High Water (for Charley Patton) part 21: Dat first rate ballad


High Water (for Charley Patton) (2001) part 21

by Jochen Markhorst

Maybe you noticed that most of my songs are traditionally rooted. I don’t do that on purpose. Charley Patton’s 30’s blues has made a deep impression on me and High Water (for Charley Patton) is, in my opinion, the best song of this record,” says Dylan at the Rome press conference, July 2001.

I do agree. Well, ex aequo with “Mississippi”, anyway. Both songs open the floodgates (no pun intended), and “High Water” belongs in the same outer category as “Desolation Row”, “Mississippi” and “I Contain Multitudes”; extremely rich, poetic, Nobel Prize-worthy musical gems. Lovely, lovely song.

Published: Bob Dylan’s High Water (for Charley Patton) (The Songs Of Bob Dylan): Markhorst, Jochen: 9798883642653: Amazon.com: Books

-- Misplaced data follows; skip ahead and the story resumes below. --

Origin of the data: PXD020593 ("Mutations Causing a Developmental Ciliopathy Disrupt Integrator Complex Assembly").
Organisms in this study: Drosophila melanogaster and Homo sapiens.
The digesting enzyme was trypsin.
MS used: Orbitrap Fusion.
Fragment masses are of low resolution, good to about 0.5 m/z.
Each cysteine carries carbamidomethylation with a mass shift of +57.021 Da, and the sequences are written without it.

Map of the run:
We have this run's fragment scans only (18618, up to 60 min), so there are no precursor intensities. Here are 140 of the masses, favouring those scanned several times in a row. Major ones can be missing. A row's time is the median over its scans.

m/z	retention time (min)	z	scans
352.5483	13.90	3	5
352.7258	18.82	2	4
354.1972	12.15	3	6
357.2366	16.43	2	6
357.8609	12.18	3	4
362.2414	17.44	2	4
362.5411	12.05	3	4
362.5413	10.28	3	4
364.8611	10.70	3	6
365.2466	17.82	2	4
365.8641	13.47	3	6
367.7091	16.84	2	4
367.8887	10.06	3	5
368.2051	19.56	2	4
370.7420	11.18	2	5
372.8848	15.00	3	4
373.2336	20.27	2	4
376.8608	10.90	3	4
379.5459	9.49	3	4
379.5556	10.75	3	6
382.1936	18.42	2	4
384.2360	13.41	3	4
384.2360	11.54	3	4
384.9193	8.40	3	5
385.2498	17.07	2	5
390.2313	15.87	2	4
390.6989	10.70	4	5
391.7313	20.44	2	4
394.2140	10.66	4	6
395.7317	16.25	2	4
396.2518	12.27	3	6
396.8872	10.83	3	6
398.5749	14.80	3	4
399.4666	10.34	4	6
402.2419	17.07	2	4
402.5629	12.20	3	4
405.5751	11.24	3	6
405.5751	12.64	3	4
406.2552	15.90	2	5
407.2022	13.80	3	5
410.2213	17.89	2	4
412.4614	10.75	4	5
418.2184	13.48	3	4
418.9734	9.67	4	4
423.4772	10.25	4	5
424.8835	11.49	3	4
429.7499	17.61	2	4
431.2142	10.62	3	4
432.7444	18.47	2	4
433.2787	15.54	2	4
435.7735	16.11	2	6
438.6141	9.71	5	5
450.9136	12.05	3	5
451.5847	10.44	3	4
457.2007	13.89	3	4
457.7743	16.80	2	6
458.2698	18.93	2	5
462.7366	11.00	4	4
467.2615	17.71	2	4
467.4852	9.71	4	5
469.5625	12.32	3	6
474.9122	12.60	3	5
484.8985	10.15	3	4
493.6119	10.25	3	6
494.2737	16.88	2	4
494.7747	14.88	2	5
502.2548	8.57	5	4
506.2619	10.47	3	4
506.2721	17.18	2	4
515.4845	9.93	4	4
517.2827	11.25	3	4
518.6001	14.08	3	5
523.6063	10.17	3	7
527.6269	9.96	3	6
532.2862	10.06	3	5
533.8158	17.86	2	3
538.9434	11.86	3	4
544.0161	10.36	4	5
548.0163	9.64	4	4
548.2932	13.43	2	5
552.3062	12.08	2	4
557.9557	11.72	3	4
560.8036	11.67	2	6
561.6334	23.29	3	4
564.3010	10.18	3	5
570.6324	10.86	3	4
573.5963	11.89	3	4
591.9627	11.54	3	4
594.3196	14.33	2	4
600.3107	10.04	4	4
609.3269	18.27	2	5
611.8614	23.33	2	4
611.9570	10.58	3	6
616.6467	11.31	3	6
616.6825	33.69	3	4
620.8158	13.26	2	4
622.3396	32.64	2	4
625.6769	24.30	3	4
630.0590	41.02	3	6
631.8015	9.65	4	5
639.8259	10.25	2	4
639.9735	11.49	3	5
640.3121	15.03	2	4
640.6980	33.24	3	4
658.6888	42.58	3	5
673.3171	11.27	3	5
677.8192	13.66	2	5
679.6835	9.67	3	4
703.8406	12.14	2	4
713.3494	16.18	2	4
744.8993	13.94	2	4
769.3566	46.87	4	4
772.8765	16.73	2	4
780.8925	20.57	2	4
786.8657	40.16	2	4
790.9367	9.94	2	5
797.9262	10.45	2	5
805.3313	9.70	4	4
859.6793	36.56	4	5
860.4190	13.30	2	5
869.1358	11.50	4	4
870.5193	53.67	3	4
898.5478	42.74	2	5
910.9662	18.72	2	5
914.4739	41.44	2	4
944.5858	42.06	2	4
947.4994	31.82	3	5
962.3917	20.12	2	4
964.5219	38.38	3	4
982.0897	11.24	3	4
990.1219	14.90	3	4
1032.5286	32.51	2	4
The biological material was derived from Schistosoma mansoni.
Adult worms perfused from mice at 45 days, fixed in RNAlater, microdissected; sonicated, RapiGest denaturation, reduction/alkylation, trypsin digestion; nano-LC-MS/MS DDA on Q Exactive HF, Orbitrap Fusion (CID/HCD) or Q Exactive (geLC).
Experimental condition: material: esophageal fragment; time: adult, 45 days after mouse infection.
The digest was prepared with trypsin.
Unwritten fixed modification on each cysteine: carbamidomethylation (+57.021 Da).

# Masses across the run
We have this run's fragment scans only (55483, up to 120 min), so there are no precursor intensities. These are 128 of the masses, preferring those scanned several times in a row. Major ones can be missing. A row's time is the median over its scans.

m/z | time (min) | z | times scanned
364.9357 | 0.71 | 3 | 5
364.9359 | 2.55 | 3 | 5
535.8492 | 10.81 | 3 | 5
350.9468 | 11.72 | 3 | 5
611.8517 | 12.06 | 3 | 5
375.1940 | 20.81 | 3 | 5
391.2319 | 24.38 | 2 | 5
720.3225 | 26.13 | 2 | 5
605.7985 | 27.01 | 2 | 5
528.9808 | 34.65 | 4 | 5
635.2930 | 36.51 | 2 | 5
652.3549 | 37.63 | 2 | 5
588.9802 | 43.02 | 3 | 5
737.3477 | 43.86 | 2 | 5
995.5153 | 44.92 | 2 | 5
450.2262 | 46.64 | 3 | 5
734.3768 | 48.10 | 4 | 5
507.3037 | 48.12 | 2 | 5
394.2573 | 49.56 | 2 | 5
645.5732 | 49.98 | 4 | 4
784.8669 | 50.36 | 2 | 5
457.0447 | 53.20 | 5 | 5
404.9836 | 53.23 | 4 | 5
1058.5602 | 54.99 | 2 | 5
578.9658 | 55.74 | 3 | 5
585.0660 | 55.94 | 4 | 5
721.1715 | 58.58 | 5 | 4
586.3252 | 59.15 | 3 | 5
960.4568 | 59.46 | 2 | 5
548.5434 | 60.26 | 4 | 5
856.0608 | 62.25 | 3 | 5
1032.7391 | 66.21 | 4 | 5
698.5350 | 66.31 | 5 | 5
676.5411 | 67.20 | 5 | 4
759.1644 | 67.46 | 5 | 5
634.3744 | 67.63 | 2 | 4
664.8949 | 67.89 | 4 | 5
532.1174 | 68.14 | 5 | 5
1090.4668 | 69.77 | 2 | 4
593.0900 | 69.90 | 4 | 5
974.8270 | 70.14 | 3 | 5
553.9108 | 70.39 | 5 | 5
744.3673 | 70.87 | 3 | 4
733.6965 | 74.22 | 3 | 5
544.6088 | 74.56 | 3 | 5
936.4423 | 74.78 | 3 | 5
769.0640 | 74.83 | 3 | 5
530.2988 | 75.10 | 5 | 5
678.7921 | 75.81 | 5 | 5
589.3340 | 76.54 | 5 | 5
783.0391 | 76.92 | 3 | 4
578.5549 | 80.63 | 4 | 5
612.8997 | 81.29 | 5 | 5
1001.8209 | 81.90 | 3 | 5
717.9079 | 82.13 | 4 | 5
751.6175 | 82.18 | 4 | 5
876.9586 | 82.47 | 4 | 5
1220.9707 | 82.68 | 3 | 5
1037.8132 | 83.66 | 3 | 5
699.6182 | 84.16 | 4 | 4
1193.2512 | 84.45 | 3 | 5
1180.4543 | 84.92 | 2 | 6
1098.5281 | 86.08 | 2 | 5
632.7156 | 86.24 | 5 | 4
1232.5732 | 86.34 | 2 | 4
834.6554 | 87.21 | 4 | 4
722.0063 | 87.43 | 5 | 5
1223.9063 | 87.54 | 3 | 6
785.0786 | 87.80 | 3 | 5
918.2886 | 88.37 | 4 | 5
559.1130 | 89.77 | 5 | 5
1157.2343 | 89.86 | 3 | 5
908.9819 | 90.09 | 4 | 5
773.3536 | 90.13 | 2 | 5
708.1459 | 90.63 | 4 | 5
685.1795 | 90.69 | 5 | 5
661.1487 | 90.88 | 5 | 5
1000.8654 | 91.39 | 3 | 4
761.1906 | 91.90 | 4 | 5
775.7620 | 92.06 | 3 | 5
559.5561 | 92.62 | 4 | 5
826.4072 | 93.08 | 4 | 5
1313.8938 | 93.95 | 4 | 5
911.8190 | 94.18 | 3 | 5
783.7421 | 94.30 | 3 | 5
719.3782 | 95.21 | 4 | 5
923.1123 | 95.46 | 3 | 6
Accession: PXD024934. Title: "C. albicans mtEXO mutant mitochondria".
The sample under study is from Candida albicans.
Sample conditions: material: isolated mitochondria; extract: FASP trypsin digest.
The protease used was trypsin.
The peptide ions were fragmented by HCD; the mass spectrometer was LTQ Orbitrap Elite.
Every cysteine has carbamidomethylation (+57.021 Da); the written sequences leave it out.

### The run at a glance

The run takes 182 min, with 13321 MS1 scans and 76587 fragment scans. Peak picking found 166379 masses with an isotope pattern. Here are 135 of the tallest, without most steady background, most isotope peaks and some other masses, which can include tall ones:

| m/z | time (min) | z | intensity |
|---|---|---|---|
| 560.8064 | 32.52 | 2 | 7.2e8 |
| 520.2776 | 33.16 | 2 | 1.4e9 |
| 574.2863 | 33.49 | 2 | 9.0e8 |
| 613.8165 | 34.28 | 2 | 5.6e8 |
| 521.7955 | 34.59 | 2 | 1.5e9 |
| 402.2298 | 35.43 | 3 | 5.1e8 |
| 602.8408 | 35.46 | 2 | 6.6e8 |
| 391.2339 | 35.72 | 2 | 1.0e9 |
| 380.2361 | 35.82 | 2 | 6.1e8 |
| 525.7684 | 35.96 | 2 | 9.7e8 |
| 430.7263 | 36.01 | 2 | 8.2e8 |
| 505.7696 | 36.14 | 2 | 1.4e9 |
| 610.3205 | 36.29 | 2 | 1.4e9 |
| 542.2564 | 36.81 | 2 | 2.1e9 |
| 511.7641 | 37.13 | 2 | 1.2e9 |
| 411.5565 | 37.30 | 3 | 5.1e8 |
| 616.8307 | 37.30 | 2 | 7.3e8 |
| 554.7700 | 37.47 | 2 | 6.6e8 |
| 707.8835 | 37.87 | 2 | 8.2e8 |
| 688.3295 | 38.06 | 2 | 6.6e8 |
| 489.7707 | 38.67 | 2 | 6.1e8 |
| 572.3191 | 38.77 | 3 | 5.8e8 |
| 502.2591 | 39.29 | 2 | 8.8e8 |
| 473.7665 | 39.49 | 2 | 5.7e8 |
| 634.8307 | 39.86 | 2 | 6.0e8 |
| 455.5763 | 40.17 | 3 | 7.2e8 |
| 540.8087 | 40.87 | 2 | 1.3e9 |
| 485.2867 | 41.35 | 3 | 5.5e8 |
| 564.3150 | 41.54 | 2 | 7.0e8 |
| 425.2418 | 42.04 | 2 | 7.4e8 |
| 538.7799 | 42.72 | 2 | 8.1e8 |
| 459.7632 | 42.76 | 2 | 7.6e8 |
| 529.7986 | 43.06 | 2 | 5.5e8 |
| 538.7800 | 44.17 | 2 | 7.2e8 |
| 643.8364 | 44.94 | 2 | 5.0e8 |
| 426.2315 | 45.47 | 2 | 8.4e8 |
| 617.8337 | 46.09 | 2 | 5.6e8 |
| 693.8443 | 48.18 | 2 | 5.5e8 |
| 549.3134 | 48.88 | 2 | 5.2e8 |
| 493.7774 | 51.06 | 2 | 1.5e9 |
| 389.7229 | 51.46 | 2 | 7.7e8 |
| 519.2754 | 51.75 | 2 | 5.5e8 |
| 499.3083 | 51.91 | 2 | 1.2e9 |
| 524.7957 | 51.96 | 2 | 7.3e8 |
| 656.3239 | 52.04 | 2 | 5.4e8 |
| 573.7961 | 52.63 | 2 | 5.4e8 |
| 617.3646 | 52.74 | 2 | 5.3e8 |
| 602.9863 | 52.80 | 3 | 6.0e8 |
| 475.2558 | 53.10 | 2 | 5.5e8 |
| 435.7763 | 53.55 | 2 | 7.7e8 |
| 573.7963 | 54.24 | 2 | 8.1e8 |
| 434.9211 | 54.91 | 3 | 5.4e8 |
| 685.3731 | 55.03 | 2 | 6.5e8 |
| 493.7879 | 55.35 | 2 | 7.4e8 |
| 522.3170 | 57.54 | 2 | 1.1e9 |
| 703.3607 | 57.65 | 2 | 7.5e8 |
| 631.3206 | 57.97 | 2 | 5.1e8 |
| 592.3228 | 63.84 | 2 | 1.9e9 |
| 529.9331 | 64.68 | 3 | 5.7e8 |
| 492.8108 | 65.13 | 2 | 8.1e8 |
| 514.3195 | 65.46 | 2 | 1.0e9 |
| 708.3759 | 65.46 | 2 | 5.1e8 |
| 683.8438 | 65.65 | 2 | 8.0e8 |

The album’s namesake, Eric Lott’s Love and Theft: Blackface Minstrelsy and the American Working Class from 1993, leaves no other recognisable traces on Dylan’s album. Lott himself doesn’t see any either. In 2017, in his book Black Mirror: The Cultural Contradictions of American Racism, he devotes a chapter to Dylan, but then limits himself to generalities. “I would guess that Dylan regards minstrelsy, say, whatever its ugliness, as responsible for some of the United States’ best music as well as much of its worst,” for example, and he speculates Dylan “wants to step up and face the racial facts of one of the traditions he inherited.” Which seems debatable, to say the least. Indeed, from the draft versions of “High Water” one might even conclude the opposite, one might infer that Dylan is instead stepping back and facing away.

We do, at any rate, decipher at the bottom of the second verse of the – presumably – first draft:

White cat just put out the black cat’s eye

… about which the freewheeling songwriter is not entirely dissatisfied at the conception stage; on the right-hand side of the sheet, among three “Joe Turner” variants with and without “Bertha Mason” and with and without “Train 45”, there is a fairly readable verse:

The white cat bit the black cat – he said I’m not lonely but I feel alone